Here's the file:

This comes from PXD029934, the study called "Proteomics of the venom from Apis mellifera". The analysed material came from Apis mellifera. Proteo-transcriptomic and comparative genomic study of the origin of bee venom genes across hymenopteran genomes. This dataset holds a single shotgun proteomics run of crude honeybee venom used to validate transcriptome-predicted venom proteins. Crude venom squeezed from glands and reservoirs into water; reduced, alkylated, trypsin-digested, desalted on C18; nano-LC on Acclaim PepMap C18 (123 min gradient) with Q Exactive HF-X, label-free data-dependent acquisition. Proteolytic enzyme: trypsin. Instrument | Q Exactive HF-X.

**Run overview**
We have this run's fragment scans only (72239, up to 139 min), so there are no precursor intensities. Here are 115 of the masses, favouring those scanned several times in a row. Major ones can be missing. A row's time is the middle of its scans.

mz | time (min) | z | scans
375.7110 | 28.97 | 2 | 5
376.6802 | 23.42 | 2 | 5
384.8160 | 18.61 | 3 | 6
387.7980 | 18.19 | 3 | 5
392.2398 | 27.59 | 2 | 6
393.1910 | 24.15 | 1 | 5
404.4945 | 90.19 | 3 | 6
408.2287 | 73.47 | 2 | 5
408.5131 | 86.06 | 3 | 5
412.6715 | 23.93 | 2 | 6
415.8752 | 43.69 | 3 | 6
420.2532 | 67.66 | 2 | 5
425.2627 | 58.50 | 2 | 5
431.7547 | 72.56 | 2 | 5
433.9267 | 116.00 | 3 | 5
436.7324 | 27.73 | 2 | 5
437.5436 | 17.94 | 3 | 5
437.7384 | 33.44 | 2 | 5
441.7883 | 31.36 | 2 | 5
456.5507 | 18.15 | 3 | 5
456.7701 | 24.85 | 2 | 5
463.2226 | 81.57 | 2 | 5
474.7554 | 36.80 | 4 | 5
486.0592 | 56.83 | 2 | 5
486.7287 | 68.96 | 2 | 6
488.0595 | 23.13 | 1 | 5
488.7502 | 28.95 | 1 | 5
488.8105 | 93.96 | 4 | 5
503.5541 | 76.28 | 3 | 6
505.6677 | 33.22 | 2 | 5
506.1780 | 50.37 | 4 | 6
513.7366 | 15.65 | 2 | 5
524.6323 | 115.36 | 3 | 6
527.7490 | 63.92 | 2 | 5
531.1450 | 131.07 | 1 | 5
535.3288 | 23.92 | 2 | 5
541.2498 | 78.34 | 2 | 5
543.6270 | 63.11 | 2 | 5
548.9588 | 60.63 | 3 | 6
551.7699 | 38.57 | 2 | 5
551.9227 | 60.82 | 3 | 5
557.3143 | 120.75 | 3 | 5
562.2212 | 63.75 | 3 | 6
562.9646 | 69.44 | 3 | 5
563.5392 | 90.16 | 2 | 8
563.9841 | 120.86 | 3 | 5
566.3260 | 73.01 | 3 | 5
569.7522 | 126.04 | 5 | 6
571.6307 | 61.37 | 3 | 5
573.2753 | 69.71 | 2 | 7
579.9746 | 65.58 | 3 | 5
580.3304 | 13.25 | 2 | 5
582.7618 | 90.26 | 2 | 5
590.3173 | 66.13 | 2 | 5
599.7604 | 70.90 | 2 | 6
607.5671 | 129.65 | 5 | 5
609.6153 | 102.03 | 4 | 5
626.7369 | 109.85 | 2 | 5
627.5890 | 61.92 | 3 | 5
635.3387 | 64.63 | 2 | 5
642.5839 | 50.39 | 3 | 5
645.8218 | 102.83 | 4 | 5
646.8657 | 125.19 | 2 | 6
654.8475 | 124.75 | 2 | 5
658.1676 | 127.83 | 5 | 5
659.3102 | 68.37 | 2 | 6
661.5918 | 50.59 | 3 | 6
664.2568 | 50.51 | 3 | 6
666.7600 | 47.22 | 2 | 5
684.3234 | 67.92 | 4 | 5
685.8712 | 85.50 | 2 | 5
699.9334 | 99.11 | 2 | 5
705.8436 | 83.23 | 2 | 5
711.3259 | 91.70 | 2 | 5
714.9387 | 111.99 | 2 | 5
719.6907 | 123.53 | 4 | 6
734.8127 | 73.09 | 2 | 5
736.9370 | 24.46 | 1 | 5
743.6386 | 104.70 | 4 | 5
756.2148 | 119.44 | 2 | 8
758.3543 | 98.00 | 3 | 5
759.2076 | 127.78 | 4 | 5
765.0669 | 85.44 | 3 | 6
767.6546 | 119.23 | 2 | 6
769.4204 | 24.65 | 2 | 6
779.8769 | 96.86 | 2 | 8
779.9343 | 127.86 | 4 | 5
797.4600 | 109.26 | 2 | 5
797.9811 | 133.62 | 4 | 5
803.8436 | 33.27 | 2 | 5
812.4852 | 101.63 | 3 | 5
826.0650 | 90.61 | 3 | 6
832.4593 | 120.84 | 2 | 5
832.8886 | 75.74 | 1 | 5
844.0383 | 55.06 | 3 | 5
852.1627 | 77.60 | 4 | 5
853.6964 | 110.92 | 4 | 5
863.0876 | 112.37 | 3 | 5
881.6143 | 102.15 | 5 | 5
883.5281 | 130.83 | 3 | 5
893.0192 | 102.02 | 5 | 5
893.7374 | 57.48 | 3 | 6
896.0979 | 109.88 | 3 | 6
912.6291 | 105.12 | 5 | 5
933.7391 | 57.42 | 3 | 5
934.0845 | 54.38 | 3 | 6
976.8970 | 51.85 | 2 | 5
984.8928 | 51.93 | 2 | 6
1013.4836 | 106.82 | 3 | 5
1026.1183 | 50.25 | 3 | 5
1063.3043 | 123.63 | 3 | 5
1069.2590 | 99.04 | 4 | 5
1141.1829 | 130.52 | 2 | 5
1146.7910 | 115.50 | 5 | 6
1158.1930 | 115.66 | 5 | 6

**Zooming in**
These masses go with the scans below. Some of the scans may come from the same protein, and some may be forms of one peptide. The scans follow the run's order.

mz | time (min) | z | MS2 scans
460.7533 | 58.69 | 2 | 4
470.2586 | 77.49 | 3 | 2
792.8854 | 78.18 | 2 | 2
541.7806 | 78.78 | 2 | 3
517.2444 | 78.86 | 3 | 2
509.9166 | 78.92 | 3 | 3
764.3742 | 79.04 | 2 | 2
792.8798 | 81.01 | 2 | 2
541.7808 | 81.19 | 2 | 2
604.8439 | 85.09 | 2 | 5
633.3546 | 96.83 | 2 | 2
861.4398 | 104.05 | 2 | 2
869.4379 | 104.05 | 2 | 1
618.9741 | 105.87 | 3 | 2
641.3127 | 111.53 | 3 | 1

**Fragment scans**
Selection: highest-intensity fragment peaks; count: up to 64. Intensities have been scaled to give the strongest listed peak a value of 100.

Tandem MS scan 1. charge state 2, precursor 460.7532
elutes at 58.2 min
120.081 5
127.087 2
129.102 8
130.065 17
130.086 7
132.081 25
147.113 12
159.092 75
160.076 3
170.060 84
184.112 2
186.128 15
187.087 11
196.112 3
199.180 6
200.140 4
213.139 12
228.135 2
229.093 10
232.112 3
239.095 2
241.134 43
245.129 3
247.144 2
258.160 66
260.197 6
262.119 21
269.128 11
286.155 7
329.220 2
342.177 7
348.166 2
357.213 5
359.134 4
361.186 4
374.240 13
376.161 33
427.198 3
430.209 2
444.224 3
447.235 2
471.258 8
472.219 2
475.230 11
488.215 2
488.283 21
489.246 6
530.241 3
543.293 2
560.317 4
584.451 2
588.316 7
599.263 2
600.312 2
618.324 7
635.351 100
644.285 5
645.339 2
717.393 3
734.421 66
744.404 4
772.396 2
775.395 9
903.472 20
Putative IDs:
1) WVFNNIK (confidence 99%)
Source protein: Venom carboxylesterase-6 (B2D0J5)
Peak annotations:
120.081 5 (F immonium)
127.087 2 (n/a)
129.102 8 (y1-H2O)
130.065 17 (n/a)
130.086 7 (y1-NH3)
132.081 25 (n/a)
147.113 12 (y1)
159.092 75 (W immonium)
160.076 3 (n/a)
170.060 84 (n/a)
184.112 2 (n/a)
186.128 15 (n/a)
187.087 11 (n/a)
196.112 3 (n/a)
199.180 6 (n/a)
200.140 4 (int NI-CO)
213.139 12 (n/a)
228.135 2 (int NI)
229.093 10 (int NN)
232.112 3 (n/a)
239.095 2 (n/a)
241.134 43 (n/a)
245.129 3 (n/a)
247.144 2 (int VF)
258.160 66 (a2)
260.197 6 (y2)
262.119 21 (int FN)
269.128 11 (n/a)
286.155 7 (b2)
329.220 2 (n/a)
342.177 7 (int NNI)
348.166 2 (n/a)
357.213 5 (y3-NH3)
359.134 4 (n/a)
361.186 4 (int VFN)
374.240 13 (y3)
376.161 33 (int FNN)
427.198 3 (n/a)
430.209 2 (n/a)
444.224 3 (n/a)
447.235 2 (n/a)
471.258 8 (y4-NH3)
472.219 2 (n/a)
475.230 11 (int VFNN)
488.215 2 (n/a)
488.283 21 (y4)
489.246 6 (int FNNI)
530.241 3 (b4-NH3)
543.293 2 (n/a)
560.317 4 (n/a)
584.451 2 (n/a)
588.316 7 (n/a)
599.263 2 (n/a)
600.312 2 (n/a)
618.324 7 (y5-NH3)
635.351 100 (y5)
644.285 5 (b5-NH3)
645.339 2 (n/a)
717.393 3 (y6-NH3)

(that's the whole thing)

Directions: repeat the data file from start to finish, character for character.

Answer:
This comes from PXD029934, the study called "Proteomics of the venom from Apis mellifera". The analysed material came from Apis mellifera. Proteo-transcriptomic and comparative genomic study of the origin of bee venom genes across hymenopteran genomes. This dataset holds a single shotgun proteomics run of crude honeybee venom used to validate transcriptome-predicted venom proteins. Crude venom squeezed from glands and reservoirs into water; reduced, alkylated, trypsin-digested, desalted on C18; nano-LC on Acclaim PepMap C18 (123 min gradient) with Q Exactive HF-X, label-free data-dependent acquisition. Proteolytic enzyme: trypsin. Instrument | Q Exactive HF-X.

**Run overview**
We have this run's fragment scans only (72239, up to 139 min), so there are no precursor intensities. Here are 115 of the masses, favouring those scanned several times in a row. Major ones can be missing. A row's time is the middle of its scans.

mz | time (min) | z | scans
375.7110 | 28.97 | 2 | 5
376.6802 | 23.42 | 2 | 5
384.8160 | 18.61 | 3 | 6
387.7980 | 18.19 | 3 | 5
392.2398 | 27.59 | 2 | 6
393.1910 | 24.15 | 1 | 5
404.4945 | 90.19 | 3 | 6
408.2287 | 73.47 | 2 | 5
408.5131 | 86.06 | 3 | 5
412.6715 | 23.93 | 2 | 6
415.8752 | 43.69 | 3 | 6
420.2532 | 67.66 | 2 | 5
425.2627 | 58.50 | 2 | 5
431.7547 | 72.56 | 2 | 5
433.9267 | 116.00 | 3 | 5
436.7324 | 27.73 | 2 | 5
437.5436 | 17.94 | 3 | 5
437.7384 | 33.44 | 2 | 5
441.7883 | 31.36 | 2 | 5
456.5507 | 18.15 | 3 | 5
456.7701 | 24.85 | 2 | 5
463.2226 | 81.57 | 2 | 5
474.7554 | 36.80 | 4 | 5
486.0592 | 56.83 | 2 | 5
486.7287 | 68.96 | 2 | 6
488.0595 | 23.13 | 1 | 5
488.7502 | 28.95 | 1 | 5
488.8105 | 93.96 | 4 | 5
503.5541 | 76.28 | 3 | 6
505.6677 | 33.22 | 2 | 5
506.1780 | 50.37 | 4 | 6
513.7366 | 15.65 | 2 | 5
524.6323 | 115.36 | 3 | 6
527.7490 | 63.92 | 2 | 5
531.1450 | 131.07 | 1 | 5
535.3288 | 23.92 | 2 | 5
541.2498 | 78.34 | 2 | 5
543.6270 | 63.11 | 2 | 5
548.9588 | 60.63 | 3 | 6
551.7699 | 38.57 | 2 | 5
551.9227 | 60.82 | 3 | 5
557.3143 | 120.75 | 3 | 5
562.2212 | 63.75 | 3 | 6
562.9646 | 69.44 | 3 | 5
563.5392 | 90.16 | 2 | 8
563.9841 | 120.86 | 3 | 5
566.3260 | 73.01 | 3 | 5
569.7522 | 126.04 | 5 | 6
571.6307 | 61.37 | 3 | 5
573.2753 | 69.71 | 2 | 7
579.9746 | 65.58 | 3 | 5
580.3304 | 13.25 | 2 | 5
582.7618 | 90.26 | 2 | 5
590.3173 | 66.13 | 2 | 5
599.7604 | 70.90 | 2 | 6
607.5671 | 129.65 | 5 | 5
609.6153 | 102.03 | 4 | 5
626.7369 | 109.85 | 2 | 5
627.5890 | 61.92 | 3 | 5
635.3387 | 64.63 | 2 | 5
642.5839 | 50.39 | 3 | 5
645.8218 | 102.83 | 4 | 5
646.8657 | 125.19 | 2 | 6
654.8475 | 124.75 | 2 | 5
658.1676 | 127.83 | 5 | 5
659.3102 | 68.37 | 2 | 6
661.5918 | 50.59 | 3 | 6
664.2568 | 50.51 | 3 | 6
666.7600 | 47.22 | 2 | 5
684.3234 | 67.92 | 4 | 5
685.8712 | 85.50 | 2 | 5
699.9334 | 99.11 | 2 | 5
705.8436 | 83.23 | 2 | 5
711.3259 | 91.70 | 2 | 5
714.9387 | 111.99 | 2 | 5
719.6907 | 123.53 | 4 | 6
734.8127 | 73.09 | 2 | 5
736.9370 | 24.46 | 1 | 5
743.6386 | 104.70 | 4 | 5
756.2148 | 119.44 | 2 | 8
758.3543 | 98.00 | 3 | 5
759.2076 | 127.78 | 4 | 5
765.0669 | 85.44 | 3 | 6
767.6546 | 119.23 | 2 | 6
769.4204 | 24.65 | 2 | 6
779.8769 | 96.86 | 2 | 8
779.9343 | 127.86 | 4 | 5
797.4600 | 109.26 | 2 | 5
797.9811 | 133.62 | 4 | 5
803.8436 | 33.27 | 2 | 5
812.4852 | 101.63 | 3 | 5
826.0650 | 90.61 | 3 | 6
832.4593 | 120.84 | 2 | 5
832.8886 | 75.74 | 1 | 5
844.0383 | 55.06 | 3 | 5
852.1627 | 77.60 | 4 | 5
853.6964 | 110.92 | 4 | 5
863.0876 | 112.37 | 3 | 5
881.6143 | 102.15 | 5 | 5
883.5281 | 130.83 | 3 | 5
893.0192 | 102.02 | 5 | 5
893.7374 | 57.48 | 3 | 6
896.0979 | 109.88 | 3 | 6
912.6291 | 105.12 | 5 | 5
933.7391 | 57.42 | 3 | 5
934.0845 | 54.38 | 3 | 6
976.8970 | 51.85 | 2 | 5
984.8928 | 51.93 | 2 | 6
1013.4836 | 106.82 | 3 | 5
1026.1183 | 50.25 | 3 | 5
1063.3043 | 123.63 | 3 | 5
1069.2590 | 99.04 | 4 | 5
1141.1829 | 130.52 | 2 | 5
1146.7910 | 115.50 | 5 | 6
1158.1930 | 115.66 | 5 | 6

**Zooming in**
These masses go with the scans below. Some of the scans may come from the same protein, and some may be forms of one peptide. The scans follow the run's order.

mz | time (min) | z | MS2 scans
460.7533 | 58.69 | 2 | 4
470.2586 | 77.49 | 3 | 2
792.8854 | 78.18 | 2 | 2
541.7806 | 78.78 | 2 | 3
517.2444 | 78.86 | 3 | 2
509.9166 | 78.92 | 3 | 3
764.3742 | 79.04 | 2 | 2
792.8798 | 81.01 | 2 | 2
541.7808 | 81.19 | 2 | 2
604.8439 | 85.09 | 2 | 5
633.3546 | 96.83 | 2 | 2
861.4398 | 104.05 | 2 | 2
869.4379 | 104.05 | 2 | 1
618.9741 | 105.87 | 3 | 2
641.3127 | 111.53 | 3 | 1

**Fragment scans**
Selection: highest-intensity fragment peaks; count: up to 64. Intensities have been scaled to give the strongest listed peak a value of 100.

Tandem MS scan 1. charge state 2, precursor 460.7532
elutes at 58.2 min
120.081 5
127.087 2
129.102 8
130.065 17
130.086 7
132.081 25
147.113 12
159.092 75
160.076 3
170.060 84
184.112 2
186.128 15
187.087 11
196.112 3
199.180 6
200.140 4
213.139 12
228.135 2
229.093 10
232.112 3
239.095 2
241.134 43
245.129 3
247.144 2
258.160 66
260.197 6
262.119 21
269.128 11
286.155 7
329.220 2
342.177 7
348.166 2
357.213 5
359.134 4
361.186 4
374.240 13
376.161 33
427.198 3
430.209 2
444.224 3
447.235 2
471.258 8
472.219 2
475.230 11
488.215 2
488.283 21
489.246 6
530.241 3
543.293 2
560.317 4
584.451 2
588.316 7
599.263 2
600.312 2
618.324 7
635.351 100
644.285 5
645.339 2
717.393 3
734.421 66
744.404 4
772.396 2
775.395 9
903.472 20
Putative IDs:
1) WVFNNIK (confidence 99%)
Source protein: Venom carboxylesterase-6 (B2D0J5)
Peak annotations:
120.081 5 (F immonium)
127.087 2 (n/a)
129.102 8 (y1-H2O)
130.065 17 (n/a)
130.086 7 (y1-NH3)
132.081 25 (n/a)
147.113 12 (y1)
159.092 75 (W immonium)
160.076 3 (n/a)
170.060 84 (n/a)
184.112 2 (n/a)
186.128 15 (n/a)
187.087 11 (n/a)
196.112 3 (n/a)
199.180 6 (n/a)
200.140 4 (int NI-CO)
213.139 12 (n/a)
228.135 2 (int NI)
229.093 10 (int NN)
232.112 3 (n/a)
239.095 2 (n/a)
241.134 43 (n/a)
245.129 3 (n/a)
247.144 2 (int VF)
258.160 66 (a2)
260.197 6 (y2)
262.119 21 (int FN)
269.128 11 (n/a)
286.155 7 (b2)
329.220 2 (n/a)
342.177 7 (int NNI)
348.166 2 (n/a)
357.213 5 (y3-NH3)
359.134 4 (n/a)
361.186 4 (int VFN)
374.240 13 (y3)
376.161 33 (int FNN)
427.198 3 (n/a)
430.209 2 (n/a)
444.224 3 (n/a)
447.235 2 (n/a)
471.258 8 (y4-NH3)
472.219 2 (n/a)
475.230 11 (int VFNN)
488.215 2 (n/a)
488.283 21 (y4)
489.246 6 (int FNNI)
530.241 3 (b4-NH3)
543.293 2 (n/a)
560.317 4 (n/a)
584.451 2 (n/a)
588.316 7 (n/a)
599.263 2 (n/a)
600.312 2 (n/a)
618.324 7 (y5-NH3)
635.351 100 (y5)
644.285 5 (b5-NH3)
645.339 2 (n/a)
717.393 3 (y6-NH3)